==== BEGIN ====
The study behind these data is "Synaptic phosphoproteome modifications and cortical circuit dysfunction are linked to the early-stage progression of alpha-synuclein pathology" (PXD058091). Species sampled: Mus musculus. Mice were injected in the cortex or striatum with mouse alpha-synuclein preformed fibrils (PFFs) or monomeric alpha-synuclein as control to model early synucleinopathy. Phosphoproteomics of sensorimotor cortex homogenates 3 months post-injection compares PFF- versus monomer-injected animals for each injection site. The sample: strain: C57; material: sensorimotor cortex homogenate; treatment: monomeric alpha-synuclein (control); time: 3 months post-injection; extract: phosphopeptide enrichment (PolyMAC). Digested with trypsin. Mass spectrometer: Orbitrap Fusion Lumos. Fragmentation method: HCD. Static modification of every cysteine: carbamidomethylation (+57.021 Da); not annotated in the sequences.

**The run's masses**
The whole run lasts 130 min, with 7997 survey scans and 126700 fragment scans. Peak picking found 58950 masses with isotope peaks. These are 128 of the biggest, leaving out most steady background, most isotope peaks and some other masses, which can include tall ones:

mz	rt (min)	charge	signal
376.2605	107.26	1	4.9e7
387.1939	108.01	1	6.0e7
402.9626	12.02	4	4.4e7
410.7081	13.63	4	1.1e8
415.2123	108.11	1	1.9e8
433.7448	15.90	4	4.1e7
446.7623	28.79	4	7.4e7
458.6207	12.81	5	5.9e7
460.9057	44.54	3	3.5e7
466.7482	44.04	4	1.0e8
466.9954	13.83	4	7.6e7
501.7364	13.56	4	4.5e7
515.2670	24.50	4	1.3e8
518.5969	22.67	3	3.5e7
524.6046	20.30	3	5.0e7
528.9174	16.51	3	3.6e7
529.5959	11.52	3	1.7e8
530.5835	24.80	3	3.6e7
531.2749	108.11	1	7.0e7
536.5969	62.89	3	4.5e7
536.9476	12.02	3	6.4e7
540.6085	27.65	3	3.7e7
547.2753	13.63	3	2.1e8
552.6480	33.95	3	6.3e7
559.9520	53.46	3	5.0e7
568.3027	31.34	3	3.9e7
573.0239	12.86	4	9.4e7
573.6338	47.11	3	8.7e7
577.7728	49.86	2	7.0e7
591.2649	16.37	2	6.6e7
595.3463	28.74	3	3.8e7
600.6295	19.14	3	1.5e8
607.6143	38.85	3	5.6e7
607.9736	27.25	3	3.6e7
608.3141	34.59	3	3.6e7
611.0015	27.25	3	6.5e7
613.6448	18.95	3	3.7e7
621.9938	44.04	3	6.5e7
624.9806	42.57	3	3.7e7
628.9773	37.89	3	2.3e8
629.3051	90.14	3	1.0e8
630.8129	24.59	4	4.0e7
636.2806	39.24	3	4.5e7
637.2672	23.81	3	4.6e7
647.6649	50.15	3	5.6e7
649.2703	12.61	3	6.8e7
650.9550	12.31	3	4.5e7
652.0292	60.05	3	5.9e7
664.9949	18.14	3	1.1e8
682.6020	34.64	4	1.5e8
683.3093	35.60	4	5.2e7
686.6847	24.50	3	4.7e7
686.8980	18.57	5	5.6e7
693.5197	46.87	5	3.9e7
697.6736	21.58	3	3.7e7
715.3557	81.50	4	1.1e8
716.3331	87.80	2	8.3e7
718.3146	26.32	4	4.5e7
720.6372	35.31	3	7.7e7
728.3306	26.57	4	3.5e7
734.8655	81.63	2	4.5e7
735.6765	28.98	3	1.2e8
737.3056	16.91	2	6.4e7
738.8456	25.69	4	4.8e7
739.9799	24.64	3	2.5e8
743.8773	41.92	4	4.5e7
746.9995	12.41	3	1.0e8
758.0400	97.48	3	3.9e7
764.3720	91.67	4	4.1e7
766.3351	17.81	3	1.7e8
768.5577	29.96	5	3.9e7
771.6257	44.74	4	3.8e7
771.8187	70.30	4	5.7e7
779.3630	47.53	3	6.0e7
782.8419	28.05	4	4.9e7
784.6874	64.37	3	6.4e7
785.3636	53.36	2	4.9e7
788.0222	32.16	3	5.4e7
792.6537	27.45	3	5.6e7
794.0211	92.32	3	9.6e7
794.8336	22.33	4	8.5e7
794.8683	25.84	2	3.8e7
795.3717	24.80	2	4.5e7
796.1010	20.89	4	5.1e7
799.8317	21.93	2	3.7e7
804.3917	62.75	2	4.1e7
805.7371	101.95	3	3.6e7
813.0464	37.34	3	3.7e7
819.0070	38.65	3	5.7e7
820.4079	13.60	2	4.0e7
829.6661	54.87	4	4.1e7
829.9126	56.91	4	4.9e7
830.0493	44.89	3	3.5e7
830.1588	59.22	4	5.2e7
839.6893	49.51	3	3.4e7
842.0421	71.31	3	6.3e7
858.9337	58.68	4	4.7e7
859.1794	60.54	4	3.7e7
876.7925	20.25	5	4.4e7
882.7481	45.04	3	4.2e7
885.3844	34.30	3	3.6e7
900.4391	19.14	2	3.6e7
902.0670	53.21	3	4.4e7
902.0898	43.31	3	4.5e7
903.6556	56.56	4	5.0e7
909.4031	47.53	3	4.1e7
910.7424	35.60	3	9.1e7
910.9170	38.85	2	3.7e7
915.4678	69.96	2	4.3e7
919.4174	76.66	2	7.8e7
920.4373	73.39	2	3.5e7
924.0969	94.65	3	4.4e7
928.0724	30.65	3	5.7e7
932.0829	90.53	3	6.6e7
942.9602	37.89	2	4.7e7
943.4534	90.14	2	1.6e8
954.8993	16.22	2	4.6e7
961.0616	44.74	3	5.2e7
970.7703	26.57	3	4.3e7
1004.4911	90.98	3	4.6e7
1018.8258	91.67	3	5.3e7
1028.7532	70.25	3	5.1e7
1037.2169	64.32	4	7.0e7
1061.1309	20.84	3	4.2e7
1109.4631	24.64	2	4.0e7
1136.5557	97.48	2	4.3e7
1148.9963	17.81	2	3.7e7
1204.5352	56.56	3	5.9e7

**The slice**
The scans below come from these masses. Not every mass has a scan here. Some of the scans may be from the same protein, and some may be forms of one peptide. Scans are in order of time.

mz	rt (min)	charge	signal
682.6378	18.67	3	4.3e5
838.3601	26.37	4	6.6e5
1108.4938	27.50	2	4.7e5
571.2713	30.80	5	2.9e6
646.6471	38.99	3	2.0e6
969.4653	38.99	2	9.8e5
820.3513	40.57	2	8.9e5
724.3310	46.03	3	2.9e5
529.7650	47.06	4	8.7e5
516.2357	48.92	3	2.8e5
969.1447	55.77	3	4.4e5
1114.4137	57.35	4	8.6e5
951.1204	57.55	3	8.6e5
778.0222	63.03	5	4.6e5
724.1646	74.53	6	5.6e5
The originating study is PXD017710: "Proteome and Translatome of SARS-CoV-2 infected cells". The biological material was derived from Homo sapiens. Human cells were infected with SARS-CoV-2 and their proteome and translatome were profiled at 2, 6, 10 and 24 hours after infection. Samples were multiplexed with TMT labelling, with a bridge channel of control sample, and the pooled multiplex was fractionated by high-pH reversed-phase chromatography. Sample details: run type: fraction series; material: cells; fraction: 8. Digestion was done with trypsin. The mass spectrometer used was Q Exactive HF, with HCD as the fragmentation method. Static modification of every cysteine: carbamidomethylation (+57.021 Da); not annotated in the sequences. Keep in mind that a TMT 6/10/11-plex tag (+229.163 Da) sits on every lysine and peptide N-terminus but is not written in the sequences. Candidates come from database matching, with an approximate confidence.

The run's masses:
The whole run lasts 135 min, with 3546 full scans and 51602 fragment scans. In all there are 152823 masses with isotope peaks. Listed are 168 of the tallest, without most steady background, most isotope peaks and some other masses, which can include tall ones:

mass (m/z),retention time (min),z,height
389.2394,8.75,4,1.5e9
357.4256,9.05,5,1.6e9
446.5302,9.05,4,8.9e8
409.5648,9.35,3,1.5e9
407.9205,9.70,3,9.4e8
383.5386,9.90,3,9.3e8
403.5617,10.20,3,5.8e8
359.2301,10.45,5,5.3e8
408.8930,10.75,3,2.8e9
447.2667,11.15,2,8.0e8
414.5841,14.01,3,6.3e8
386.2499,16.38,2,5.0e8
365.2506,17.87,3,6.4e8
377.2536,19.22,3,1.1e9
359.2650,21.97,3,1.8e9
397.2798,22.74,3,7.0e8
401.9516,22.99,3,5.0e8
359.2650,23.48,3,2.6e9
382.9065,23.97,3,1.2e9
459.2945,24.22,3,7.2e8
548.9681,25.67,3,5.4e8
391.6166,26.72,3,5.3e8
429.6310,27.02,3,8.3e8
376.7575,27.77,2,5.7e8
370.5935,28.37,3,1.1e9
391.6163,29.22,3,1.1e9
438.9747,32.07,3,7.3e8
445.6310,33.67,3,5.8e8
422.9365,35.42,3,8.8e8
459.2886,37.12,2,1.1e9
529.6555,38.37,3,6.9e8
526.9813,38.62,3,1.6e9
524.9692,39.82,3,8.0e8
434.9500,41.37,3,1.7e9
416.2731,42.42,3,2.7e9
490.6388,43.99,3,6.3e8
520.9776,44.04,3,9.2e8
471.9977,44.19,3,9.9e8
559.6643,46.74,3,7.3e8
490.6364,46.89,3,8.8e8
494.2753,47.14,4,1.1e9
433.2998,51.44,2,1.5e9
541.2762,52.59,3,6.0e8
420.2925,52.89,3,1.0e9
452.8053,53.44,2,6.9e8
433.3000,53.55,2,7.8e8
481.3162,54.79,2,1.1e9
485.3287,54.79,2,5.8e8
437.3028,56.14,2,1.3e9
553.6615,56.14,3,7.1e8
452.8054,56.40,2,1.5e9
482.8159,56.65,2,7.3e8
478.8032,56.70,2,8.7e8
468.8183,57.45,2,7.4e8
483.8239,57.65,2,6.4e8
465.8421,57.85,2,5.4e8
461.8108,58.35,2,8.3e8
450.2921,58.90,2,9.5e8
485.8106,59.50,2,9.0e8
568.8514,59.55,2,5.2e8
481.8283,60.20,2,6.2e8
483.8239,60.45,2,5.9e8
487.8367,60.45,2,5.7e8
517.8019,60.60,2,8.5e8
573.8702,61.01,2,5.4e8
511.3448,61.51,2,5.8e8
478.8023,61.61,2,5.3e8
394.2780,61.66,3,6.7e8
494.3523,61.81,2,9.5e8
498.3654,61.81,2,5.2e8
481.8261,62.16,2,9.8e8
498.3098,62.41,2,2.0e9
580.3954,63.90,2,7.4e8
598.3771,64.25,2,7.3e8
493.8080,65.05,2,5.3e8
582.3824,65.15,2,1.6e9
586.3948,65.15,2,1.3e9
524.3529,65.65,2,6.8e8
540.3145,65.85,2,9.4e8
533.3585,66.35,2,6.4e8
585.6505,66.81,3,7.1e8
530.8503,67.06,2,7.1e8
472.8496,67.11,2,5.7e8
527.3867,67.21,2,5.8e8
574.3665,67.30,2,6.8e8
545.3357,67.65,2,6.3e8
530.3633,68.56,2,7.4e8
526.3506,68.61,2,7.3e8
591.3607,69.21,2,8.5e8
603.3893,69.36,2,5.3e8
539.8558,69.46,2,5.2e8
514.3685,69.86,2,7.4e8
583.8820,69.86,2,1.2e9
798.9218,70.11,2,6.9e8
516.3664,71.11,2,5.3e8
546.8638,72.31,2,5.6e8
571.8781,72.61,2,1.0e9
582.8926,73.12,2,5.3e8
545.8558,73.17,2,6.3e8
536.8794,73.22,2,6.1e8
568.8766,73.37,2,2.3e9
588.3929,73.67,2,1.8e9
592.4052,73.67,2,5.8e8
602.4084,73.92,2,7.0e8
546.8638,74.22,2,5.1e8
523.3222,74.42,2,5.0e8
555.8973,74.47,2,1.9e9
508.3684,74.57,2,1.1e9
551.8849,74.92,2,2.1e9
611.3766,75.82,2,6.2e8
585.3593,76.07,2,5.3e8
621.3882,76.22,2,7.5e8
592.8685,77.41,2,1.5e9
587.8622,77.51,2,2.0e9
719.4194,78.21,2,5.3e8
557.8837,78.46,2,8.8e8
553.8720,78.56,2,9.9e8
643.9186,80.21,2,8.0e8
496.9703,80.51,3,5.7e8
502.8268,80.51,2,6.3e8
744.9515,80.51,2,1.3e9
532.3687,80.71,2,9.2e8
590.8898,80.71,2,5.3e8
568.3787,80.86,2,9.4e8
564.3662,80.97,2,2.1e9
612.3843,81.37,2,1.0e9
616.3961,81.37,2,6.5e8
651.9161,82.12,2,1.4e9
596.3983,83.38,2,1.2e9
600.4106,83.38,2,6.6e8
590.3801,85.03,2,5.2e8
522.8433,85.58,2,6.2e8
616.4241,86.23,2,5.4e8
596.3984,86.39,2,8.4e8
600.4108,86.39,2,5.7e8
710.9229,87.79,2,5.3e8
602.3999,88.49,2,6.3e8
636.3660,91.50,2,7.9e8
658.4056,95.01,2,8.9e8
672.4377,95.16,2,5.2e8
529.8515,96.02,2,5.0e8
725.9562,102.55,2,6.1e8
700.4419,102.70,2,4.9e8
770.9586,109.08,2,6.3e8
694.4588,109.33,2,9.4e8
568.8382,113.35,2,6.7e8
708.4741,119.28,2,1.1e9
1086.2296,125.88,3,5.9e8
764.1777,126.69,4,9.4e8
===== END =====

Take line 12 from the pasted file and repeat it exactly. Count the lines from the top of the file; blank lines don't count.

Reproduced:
458.6207	12.81	5	5.9e7